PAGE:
Rosa Ávalos-Warren, from selling figs on the streets of Peru to working at NASA


Rosa Ávalos-Warren is an example of improvement for all Latin Americans. She was born in Lima, Peru, at an early age she sold figs in Chilca, Cañete, to help her family: today he is one of the figures of NASA’s Artemis Program.

“We are preparing to support the next generation of explorers so that when we send the first woman and the first person of color to the Moon, they can have access to communication resources, making sure they are always connected to Earth” , he said in an interview with the agency.

The arrival of the Peruvian to NASA and her work, essential in the Artemis Program

Ávalos-Warren immigrated to the United States with his family, where he earned his bachelor’s degree in aerospace engineering from Virginia Tech, and a master’s degree in mechanical engineering from Rice University.

On February 1, 2003, Ávalos-Warren witnessed on television the space shuttle Columbia accident, where all seven crew members perished.

“It was one of the first images that connected me to aerospace engineering,” he told the agency. “At the time I was waiting for his return, unfortunately, there was a tragedy and we lost seven astronauts.”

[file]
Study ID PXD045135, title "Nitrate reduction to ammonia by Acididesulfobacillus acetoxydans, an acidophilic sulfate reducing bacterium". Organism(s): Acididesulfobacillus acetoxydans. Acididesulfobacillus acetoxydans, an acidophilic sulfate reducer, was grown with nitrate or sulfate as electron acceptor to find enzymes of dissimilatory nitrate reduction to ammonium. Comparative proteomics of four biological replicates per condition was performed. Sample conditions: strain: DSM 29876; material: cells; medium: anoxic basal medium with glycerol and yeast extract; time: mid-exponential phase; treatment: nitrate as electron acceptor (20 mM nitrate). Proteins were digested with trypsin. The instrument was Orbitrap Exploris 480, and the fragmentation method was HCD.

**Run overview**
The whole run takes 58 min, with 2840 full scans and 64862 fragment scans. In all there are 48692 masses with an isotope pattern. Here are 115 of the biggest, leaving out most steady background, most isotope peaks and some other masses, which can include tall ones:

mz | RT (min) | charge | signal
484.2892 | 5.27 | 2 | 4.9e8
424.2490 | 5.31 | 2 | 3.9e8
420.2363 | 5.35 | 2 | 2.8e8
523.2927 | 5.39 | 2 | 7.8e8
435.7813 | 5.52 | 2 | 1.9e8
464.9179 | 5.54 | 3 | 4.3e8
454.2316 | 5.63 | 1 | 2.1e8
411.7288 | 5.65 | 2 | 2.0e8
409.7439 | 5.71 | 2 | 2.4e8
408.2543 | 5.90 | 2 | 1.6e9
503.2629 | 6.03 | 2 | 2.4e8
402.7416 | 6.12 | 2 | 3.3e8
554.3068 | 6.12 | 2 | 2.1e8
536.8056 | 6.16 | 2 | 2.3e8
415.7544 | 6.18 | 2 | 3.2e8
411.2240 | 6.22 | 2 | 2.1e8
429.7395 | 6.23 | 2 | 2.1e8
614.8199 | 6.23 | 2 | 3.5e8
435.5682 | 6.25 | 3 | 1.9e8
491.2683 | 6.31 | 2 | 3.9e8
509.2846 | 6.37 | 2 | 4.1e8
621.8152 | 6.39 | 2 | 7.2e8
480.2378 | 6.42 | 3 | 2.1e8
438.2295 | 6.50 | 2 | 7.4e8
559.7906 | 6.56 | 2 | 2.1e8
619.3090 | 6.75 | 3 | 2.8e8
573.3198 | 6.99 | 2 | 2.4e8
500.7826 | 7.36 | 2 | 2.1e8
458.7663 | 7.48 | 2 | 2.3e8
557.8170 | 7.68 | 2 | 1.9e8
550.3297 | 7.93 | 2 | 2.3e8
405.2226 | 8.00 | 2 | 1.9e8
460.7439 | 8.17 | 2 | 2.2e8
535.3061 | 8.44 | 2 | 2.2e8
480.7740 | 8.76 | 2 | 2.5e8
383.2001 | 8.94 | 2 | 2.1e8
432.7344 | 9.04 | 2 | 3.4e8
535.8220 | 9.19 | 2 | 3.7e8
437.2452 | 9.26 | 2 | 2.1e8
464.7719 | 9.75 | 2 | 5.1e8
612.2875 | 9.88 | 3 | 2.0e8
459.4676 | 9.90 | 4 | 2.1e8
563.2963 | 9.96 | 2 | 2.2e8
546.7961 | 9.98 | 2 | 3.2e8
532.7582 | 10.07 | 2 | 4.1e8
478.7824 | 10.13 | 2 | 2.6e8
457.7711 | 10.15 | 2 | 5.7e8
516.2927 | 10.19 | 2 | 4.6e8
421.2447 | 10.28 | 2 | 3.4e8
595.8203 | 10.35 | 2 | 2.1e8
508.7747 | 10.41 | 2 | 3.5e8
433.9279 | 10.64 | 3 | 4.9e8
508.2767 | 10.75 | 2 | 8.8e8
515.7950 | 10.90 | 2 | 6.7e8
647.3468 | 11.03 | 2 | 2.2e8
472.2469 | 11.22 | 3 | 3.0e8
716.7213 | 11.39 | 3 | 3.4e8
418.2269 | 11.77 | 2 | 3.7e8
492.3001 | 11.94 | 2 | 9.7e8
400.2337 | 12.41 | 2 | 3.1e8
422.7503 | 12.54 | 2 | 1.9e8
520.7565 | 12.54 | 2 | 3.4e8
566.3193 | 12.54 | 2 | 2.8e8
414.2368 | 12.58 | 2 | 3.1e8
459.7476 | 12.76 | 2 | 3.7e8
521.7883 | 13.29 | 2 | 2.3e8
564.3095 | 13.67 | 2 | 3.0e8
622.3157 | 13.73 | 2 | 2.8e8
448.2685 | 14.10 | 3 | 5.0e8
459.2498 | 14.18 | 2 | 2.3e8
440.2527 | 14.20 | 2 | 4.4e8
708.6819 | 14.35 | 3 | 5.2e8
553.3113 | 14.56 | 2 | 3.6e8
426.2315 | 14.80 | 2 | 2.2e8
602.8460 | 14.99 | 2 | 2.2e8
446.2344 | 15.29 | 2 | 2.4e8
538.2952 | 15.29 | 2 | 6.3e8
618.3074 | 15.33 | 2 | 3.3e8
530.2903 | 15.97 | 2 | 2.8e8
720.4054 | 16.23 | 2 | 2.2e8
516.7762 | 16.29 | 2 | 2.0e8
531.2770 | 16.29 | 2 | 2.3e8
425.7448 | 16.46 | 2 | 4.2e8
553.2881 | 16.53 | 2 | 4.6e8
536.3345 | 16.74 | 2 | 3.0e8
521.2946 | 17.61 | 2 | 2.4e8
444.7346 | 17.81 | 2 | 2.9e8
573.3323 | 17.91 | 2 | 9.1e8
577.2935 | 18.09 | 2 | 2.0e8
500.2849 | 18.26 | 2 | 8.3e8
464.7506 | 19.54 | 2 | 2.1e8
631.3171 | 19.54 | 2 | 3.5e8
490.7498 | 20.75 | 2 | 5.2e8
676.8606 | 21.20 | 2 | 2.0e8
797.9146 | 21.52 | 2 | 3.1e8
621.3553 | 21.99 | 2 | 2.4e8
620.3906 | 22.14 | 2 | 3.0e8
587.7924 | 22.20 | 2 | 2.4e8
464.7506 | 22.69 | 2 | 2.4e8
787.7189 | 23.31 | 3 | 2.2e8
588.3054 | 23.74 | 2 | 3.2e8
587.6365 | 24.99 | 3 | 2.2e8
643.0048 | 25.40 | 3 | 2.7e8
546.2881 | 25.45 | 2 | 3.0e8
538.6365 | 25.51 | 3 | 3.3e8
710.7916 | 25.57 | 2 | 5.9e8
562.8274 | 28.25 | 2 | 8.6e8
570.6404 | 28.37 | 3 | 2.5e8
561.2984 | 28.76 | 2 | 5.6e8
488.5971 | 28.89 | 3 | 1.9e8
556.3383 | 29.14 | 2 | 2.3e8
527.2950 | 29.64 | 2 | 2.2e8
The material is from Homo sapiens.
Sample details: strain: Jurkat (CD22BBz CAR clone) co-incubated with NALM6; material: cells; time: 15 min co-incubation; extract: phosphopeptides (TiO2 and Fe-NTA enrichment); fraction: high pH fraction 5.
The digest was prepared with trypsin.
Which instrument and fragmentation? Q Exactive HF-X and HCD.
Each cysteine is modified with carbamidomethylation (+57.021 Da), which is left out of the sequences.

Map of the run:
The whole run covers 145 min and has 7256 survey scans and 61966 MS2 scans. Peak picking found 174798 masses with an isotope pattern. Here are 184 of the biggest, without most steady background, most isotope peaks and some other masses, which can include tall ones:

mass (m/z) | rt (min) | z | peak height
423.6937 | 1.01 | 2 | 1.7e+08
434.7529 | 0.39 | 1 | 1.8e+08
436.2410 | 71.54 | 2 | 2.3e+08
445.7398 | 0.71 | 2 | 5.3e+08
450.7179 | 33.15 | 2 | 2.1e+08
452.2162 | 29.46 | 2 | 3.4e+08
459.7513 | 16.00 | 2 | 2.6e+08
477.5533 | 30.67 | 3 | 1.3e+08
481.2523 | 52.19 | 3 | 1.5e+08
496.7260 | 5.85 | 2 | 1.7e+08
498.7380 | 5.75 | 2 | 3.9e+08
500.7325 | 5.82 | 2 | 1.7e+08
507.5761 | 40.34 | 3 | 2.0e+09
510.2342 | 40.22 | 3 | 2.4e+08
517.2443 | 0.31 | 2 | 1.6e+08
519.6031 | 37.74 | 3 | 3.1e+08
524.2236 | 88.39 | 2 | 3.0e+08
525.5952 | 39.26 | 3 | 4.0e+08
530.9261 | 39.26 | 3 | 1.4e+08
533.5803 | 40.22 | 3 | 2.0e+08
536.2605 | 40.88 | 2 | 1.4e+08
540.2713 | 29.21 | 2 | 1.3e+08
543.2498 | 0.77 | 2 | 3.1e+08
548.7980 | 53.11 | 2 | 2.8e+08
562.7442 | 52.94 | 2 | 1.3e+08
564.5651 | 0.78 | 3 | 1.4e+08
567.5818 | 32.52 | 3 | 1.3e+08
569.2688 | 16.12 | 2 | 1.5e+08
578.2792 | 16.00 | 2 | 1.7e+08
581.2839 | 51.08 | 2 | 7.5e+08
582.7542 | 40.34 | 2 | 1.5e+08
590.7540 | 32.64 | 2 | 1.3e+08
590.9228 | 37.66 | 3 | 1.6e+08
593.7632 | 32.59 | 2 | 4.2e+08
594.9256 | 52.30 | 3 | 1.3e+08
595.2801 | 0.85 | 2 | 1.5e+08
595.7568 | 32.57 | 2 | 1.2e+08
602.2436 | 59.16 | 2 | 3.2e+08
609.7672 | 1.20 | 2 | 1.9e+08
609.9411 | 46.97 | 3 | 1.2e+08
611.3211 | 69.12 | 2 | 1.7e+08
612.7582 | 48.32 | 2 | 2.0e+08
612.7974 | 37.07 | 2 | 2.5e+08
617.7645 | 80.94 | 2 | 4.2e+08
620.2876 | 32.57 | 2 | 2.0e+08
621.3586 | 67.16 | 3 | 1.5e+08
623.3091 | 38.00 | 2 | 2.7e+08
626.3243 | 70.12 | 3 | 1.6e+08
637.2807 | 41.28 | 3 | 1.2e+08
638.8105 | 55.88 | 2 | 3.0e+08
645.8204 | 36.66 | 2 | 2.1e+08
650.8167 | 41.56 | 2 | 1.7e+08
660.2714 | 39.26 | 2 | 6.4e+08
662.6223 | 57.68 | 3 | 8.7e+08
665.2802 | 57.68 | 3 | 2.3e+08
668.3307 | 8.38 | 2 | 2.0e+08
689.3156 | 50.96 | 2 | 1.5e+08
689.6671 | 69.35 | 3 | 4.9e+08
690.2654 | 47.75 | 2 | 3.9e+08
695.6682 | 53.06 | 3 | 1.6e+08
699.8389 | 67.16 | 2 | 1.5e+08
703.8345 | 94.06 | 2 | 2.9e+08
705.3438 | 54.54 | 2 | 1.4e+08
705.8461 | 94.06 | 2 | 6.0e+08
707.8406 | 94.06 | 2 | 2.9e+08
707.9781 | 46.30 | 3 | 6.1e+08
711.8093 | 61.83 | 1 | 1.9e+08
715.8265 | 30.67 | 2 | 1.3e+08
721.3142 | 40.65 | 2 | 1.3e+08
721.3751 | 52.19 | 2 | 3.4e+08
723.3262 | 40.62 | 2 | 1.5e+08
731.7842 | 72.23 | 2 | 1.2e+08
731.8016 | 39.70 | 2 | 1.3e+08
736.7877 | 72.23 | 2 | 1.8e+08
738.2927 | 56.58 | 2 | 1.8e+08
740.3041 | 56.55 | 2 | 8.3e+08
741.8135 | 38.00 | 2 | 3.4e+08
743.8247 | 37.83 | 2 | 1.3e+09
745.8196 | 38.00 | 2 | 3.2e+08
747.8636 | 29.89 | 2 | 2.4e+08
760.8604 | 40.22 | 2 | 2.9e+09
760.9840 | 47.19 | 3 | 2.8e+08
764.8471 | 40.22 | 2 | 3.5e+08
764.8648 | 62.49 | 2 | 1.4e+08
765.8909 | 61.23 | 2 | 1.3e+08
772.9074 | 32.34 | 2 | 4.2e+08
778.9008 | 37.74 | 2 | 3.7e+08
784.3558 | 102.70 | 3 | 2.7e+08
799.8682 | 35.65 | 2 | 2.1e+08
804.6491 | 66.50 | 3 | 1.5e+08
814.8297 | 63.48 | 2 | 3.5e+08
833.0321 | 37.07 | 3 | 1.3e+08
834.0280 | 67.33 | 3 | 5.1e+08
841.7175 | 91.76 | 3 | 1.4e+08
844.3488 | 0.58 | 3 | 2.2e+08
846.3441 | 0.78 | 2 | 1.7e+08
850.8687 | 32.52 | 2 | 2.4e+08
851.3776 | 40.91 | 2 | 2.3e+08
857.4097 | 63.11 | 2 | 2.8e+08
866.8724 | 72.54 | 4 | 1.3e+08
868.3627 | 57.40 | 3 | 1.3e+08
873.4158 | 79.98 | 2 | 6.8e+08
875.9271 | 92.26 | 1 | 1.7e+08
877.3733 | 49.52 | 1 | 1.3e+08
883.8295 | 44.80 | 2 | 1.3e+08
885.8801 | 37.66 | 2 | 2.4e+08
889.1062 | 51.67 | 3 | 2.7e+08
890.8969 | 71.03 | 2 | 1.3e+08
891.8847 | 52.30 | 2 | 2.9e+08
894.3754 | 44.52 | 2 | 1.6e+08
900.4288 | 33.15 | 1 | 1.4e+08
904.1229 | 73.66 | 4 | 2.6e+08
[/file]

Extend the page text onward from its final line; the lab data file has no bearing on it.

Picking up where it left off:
“I realized that I wanted to work for NASA, to be one of the people to help make sure this doesn’t happen again.”

As manned spaceflight mission manager, Ávalos-Warren’s job is to manage the global network of ground stations and relay satellites, in order for astronauts to stay in contact with Earth.

Since 2009, the Peruvian has led more than 20 NASA missions, including that of SpaceX for the first manned flight, in May 2020.

NASA’s recognition of Rosa Ávalos-Warren

And that trajectory made her worthy, last March, of the Silver Snoopy Award, a recognition from NASA for seniority and achievement. This is a pin of Snoopy, a character created by Charles Schulz: a doll of the puppy is carried as a tradition in each space trip.

At that time, the United States Embassy in Peru stated: “The Silver Snoopy Award recognizes the professionalism, dedication and support provided to enhance spaceflight safety and mission success.

Ávalos-Warren wants to continue being an example for girls, young people and women who want to study science, technology, engineering and mathematics (STEM).

“How nice it would be,” says the Peruvian in an interview with the newspaper La Prensa, “That other people who are reading my story can be inspired to achieve their goals and can come to fruition, going further than me.”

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